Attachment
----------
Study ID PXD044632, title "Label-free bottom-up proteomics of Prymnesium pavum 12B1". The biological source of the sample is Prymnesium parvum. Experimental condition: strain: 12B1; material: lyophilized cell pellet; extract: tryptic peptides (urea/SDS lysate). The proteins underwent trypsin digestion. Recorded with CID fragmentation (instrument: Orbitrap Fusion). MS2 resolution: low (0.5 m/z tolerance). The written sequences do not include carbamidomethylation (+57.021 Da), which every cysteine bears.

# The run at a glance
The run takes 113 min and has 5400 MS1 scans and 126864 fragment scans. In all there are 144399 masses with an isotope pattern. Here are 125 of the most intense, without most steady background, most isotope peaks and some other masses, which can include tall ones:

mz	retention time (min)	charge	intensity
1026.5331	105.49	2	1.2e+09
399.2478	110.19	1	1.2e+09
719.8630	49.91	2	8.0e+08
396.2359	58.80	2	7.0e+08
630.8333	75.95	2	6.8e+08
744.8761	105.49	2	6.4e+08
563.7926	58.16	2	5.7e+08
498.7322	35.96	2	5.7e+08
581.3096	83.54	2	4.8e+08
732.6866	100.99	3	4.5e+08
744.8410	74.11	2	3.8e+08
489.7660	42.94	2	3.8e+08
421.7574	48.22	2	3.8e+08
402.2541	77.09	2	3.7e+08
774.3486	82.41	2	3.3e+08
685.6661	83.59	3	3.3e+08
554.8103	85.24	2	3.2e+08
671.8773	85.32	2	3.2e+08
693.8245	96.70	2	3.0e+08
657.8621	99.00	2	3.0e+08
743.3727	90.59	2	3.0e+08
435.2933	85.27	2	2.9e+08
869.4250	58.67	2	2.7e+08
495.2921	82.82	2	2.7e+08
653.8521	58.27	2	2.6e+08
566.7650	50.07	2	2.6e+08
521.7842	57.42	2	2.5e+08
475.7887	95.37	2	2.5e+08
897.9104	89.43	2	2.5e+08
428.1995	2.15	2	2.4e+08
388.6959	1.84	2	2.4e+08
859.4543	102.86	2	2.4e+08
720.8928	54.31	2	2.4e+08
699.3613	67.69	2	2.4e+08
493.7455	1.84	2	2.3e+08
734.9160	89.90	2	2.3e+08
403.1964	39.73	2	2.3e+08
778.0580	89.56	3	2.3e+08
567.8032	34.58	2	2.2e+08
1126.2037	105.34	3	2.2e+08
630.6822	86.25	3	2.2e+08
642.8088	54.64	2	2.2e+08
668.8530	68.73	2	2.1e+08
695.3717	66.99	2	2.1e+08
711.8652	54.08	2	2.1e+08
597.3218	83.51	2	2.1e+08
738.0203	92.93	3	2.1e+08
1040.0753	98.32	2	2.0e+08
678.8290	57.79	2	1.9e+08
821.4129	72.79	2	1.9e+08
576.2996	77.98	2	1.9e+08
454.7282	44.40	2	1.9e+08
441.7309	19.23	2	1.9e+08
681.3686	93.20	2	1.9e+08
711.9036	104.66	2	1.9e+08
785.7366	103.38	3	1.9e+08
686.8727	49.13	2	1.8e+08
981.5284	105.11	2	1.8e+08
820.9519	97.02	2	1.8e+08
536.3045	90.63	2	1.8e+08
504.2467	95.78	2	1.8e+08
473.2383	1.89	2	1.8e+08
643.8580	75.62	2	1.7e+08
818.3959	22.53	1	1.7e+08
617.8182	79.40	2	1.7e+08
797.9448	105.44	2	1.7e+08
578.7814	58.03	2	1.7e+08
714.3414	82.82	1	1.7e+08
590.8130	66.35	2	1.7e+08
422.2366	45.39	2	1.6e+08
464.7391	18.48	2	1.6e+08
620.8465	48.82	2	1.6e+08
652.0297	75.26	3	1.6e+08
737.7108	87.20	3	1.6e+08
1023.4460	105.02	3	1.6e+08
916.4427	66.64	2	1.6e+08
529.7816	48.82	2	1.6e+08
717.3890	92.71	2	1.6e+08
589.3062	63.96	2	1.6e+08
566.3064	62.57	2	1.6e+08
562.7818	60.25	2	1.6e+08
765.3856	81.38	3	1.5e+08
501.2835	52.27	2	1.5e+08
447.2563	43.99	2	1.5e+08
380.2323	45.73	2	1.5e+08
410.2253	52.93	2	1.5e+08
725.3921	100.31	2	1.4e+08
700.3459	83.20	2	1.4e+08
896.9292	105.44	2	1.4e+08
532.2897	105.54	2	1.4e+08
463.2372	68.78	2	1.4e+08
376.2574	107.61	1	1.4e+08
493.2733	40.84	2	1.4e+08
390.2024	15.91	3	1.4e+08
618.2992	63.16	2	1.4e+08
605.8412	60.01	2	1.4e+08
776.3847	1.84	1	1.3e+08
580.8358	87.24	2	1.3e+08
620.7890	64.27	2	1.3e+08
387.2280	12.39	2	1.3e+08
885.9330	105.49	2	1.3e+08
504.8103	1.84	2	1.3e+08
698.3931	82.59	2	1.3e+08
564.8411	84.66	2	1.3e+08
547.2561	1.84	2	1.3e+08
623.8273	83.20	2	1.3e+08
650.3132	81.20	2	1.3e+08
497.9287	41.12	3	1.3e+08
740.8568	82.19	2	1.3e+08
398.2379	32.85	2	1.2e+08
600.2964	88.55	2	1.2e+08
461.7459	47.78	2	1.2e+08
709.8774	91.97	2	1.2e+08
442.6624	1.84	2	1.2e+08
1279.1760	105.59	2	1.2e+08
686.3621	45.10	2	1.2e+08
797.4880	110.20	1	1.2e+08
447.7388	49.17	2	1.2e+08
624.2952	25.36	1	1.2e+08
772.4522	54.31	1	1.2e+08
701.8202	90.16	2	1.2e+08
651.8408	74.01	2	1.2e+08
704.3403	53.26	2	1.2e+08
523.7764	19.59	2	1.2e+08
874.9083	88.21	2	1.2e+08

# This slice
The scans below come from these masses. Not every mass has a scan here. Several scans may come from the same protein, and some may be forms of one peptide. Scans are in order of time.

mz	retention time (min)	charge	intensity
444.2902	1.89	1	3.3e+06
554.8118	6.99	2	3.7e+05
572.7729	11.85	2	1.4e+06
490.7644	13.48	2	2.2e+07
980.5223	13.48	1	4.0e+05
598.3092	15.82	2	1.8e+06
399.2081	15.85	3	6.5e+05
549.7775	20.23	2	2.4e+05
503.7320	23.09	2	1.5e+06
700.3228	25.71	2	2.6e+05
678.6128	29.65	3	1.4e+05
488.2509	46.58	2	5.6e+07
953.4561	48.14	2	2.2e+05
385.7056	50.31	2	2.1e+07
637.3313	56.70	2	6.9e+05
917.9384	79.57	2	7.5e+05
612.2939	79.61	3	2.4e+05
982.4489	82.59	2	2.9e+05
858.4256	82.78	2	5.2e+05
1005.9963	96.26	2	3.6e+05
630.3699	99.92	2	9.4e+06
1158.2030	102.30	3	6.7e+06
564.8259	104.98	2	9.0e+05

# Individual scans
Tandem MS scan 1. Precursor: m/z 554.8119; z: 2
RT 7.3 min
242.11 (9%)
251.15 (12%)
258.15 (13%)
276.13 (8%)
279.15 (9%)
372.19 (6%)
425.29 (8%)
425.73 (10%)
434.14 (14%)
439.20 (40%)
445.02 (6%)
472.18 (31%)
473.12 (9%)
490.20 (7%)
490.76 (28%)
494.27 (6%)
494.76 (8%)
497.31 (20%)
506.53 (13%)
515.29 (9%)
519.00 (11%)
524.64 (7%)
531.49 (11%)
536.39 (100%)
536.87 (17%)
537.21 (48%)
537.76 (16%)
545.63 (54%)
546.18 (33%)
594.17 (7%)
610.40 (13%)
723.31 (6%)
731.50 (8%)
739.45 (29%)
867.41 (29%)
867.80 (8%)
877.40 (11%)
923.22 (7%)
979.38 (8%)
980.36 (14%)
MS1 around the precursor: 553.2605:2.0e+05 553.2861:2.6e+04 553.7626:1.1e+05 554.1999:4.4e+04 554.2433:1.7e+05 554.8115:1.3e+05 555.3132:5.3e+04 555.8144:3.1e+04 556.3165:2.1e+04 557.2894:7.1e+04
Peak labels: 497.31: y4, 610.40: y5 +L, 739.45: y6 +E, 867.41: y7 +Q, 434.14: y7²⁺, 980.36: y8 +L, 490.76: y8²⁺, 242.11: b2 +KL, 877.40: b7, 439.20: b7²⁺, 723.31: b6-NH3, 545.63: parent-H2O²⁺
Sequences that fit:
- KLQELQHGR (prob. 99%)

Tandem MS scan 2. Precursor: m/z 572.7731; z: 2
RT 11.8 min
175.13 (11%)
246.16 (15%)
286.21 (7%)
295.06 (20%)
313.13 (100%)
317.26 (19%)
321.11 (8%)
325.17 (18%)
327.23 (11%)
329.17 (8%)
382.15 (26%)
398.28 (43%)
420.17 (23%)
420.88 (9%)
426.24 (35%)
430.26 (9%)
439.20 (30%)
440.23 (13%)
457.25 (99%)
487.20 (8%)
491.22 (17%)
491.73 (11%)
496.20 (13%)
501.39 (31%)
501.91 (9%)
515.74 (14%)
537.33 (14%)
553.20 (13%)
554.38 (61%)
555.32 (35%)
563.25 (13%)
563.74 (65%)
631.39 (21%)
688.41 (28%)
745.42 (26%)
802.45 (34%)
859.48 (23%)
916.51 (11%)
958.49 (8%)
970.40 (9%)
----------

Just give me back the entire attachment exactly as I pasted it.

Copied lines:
Study ID PXD044632, title "Label-free bottom-up proteomics of Prymnesium pavum 12B1". The biological source of the sample is Prymnesium parvum. Experimental condition: strain: 12B1; material: lyophilized cell pellet; extract: tryptic peptides (urea/SDS lysate). The proteins underwent trypsin digestion. Recorded with CID fragmentation (instrument: Orbitrap Fusion). MS2 resolution: low (0.5 m/z tolerance). The written sequences do not include carbamidomethylation (+57.021 Da), which every cysteine bears.

# The run at a glance
The run takes 113 min and has 5400 MS1 scans and 126864 fragment scans. In all there are 144399 masses with an isotope pattern. Here are 125 of the most intense, without most steady background, most isotope peaks and some other masses, which can include tall ones:

mz	retention time (min)	charge	intensity
1026.5331	105.49	2	1.2e+09
399.2478	110.19	1	1.2e+09
719.8630	49.91	2	8.0e+08
396.2359	58.80	2	7.0e+08
630.8333	75.95	2	6.8e+08
744.8761	105.49	2	6.4e+08
563.7926	58.16	2	5.7e+08
498.7322	35.96	2	5.7e+08
581.3096	83.54	2	4.8e+08
732.6866	100.99	3	4.5e+08
744.8410	74.11	2	3.8e+08
489.7660	42.94	2	3.8e+08
421.7574	48.22	2	3.8e+08
402.2541	77.09	2	3.7e+08
774.3486	82.41	2	3.3e+08
685.6661	83.59	3	3.3e+08
554.8103	85.24	2	3.2e+08
671.8773	85.32	2	3.2e+08
693.8245	96.70	2	3.0e+08
657.8621	99.00	2	3.0e+08
743.3727	90.59	2	3.0e+08
435.2933	85.27	2	2.9e+08
869.4250	58.67	2	2.7e+08
495.2921	82.82	2	2.7e+08
653.8521	58.27	2	2.6e+08
566.7650	50.07	2	2.6e+08
521.7842	57.42	2	2.5e+08
475.7887	95.37	2	2.5e+08
897.9104	89.43	2	2.5e+08
428.1995	2.15	2	2.4e+08
388.6959	1.84	2	2.4e+08
859.4543	102.86	2	2.4e+08
720.8928	54.31	2	2.4e+08
699.3613	67.69	2	2.4e+08
493.7455	1.84	2	2.3e+08
734.9160	89.90	2	2.3e+08
403.1964	39.73	2	2.3e+08
778.0580	89.56	3	2.3e+08
567.8032	34.58	2	2.2e+08
1126.2037	105.34	3	2.2e+08
630.6822	86.25	3	2.2e+08
642.8088	54.64	2	2.2e+08
668.8530	68.73	2	2.1e+08
695.3717	66.99	2	2.1e+08
711.8652	54.08	2	2.1e+08
597.3218	83.51	2	2.1e+08
738.0203	92.93	3	2.1e+08
1040.0753	98.32	2	2.0e+08
678.8290	57.79	2	1.9e+08
821.4129	72.79	2	1.9e+08
576.2996	77.98	2	1.9e+08
454.7282	44.40	2	1.9e+08
441.7309	19.23	2	1.9e+08
681.3686	93.20	2	1.9e+08
711.9036	104.66	2	1.9e+08
785.7366	103.38	3	1.9e+08
686.8727	49.13	2	1.8e+08
981.5284	105.11	2	1.8e+08
820.9519	97.02	2	1.8e+08
536.3045	90.63	2	1.8e+08
504.2467	95.78	2	1.8e+08
473.2383	1.89	2	1.8e+08
643.8580	75.62	2	1.7e+08
818.3959	22.53	1	1.7e+08
617.8182	79.40	2	1.7e+08
797.9448	105.44	2	1.7e+08
578.7814	58.03	2	1.7e+08
714.3414	82.82	1	1.7e+08
590.8130	66.35	2	1.7e+08
422.2366	45.39	2	1.6e+08
464.7391	18.48	2	1.6e+08
620.8465	48.82	2	1.6e+08
652.0297	75.26	3	1.6e+08
737.7108	87.20	3	1.6e+08
1023.4460	105.02	3	1.6e+08
916.4427	66.64	2	1.6e+08
529.7816	48.82	2	1.6e+08
717.3890	92.71	2	1.6e+08
589.3062	63.96	2	1.6e+08
566.3064	62.57	2	1.6e+08
562.7818	60.25	2	1.6e+08
765.3856	81.38	3	1.5e+08
501.2835	52.27	2	1.5e+08
447.2563	43.99	2	1.5e+08
380.2323	45.73	2	1.5e+08
410.2253	52.93	2	1.5e+08
725.3921	100.31	2	1.4e+08
700.3459	83.20	2	1.4e+08
896.9292	105.44	2	1.4e+08
532.2897	105.54	2	1.4e+08
463.2372	68.78	2	1.4e+08
376.2574	107.61	1	1.4e+08
493.2733	40.84	2	1.4e+08
390.2024	15.91	3	1.4e+08
618.2992	63.16	2	1.4e+08
605.8412	60.01	2	1.4e+08
776.3847	1.84	1	1.3e+08
580.8358	87.24	2	1.3e+08
620.7890	64.27	2	1.3e+08
387.2280	12.39	2	1.3e+08
885.9330	105.49	2	1.3e+08
504.8103	1.84	2	1.3e+08
698.3931	82.59	2	1.3e+08
564.8411	84.66	2	1.3e+08
547.2561	1.84	2	1.3e+08
623.8273	83.20	2	1.3e+08
650.3132	81.20	2	1.3e+08
497.9287	41.12	3	1.3e+08
740.8568	82.19	2	1.3e+08
398.2379	32.85	2	1.2e+08
600.2964	88.55	2	1.2e+08
461.7459	47.78	2	1.2e+08
709.8774	91.97	2	1.2e+08
442.6624	1.84	2	1.2e+08
1279.1760	105.59	2	1.2e+08
686.3621	45.10	2	1.2e+08
797.4880	110.20	1	1.2e+08
447.7388	49.17	2	1.2e+08
624.2952	25.36	1	1.2e+08
772.4522	54.31	1	1.2e+08
701.8202	90.16	2	1.2e+08
651.8408	74.01	2	1.2e+08
704.3403	53.26	2	1.2e+08
523.7764	19.59	2	1.2e+08
874.9083	88.21	2	1.2e+08

# This slice
The scans below come from these masses. Not every mass has a scan here. Several scans may come from the same protein, and some may be forms of one peptide. Scans are in order of time.

mz	retention time (min)	charge	intensity
444.2902	1.89	1	3.3e+06
554.8118	6.99	2	3.7e+05
572.7729	11.85	2	1.4e+06
490.7644	13.48	2	2.2e+07
980.5223	13.48	1	4.0e+05
598.3092	15.82	2	1.8e+06
399.2081	15.85	3	6.5e+05
549.7775	20.23	2	2.4e+05
503.7320	23.09	2	1.5e+06
700.3228	25.71	2	2.6e+05
678.6128	29.65	3	1.4e+05
488.2509	46.58	2	5.6e+07
953.4561	48.14	2	2.2e+05
385.7056	50.31	2	2.1e+07
637.3313	56.70	2	6.9e+05
917.9384	79.57	2	7.5e+05
612.2939	79.61	3	2.4e+05
982.4489	82.59	2	2.9e+05
858.4256	82.78	2	5.2e+05
1005.9963	96.26	2	3.6e+05
630.3699	99.92	2	9.4e+06
1158.2030	102.30	3	6.7e+06
564.8259	104.98	2	9.0e+05

# Individual scans
Tandem MS scan 1. Precursor: m/z 554.8119; z: 2
RT 7.3 min
242.11 (9%)
251.15 (12%)
258.15 (13%)
276.13 (8%)
279.15 (9%)
372.19 (6%)
425.29 (8%)
425.73 (10%)
434.14 (14%)
439.20 (40%)
445.02 (6%)
472.18 (31%)
473.12 (9%)
490.20 (7%)
490.76 (28%)
494.27 (6%)
494.76 (8%)
497.31 (20%)
506.53 (13%)
515.29 (9%)
519.00 (11%)
524.64 (7%)
531.49 (11%)
536.39 (100%)
536.87 (17%)
537.21 (48%)
537.76 (16%)
545.63 (54%)
546.18 (33%)
594.17 (7%)
610.40 (13%)
723.31 (6%)
731.50 (8%)
739.45 (29%)
867.41 (29%)
867.80 (8%)
877.40 (11%)
923.22 (7%)
979.38 (8%)
980.36 (14%)
MS1 around the precursor: 553.2605:2.0e+05 553.2861:2.6e+04 553.7626:1.1e+05 554.1999:4.4e+04 554.2433:1.7e+05 554.8115:1.3e+05 555.3132:5.3e+04 555.8144:3.1e+04 556.3165:2.1e+04 557.2894:7.1e+04
Peak labels: 497.31: y4, 610.40: y5 +L, 739.45: y6 +E, 867.41: y7 +Q, 434.14: y7²⁺, 980.36: y8 +L, 490.76: y8²⁺, 242.11: b2 +KL, 877.40: b7, 439.20: b7²⁺, 723.31: b6-NH3, 545.63: parent-H2O²⁺
Sequences that fit:
- KLQELQHGR (prob. 99%)

Tandem MS scan 2. Precursor: m/z 572.7731; z: 2
RT 11.8 min
175.13 (11%)
246.16 (15%)
286.21 (7%)
295.06 (20%)
313.13 (100%)
317.26 (19%)
321.11 (8%)
325.17 (18%)
327.23 (11%)
329.17 (8%)
382.15 (26%)
398.28 (43%)
420.17 (23%)
420.88 (9%)
426.24 (35%)
430.26 (9%)
439.20 (30%)
440.23 (13%)
457.25 (99%)
487.20 (8%)
491.22 (17%)
491.73 (11%)
496.20 (13%)
501.39 (31%)
501.91 (9%)
515.74 (14%)
537.33 (14%)
553.20 (13%)
554.38 (61%)
555.32 (35%)
563.25 (13%)
563.74 (65%)
631.39 (21%)
688.41 (28%)
745.42 (26%)
802.45 (34%)
859.48 (23%)
916.51 (11%)
958.49 (8%)
970.40 (9%)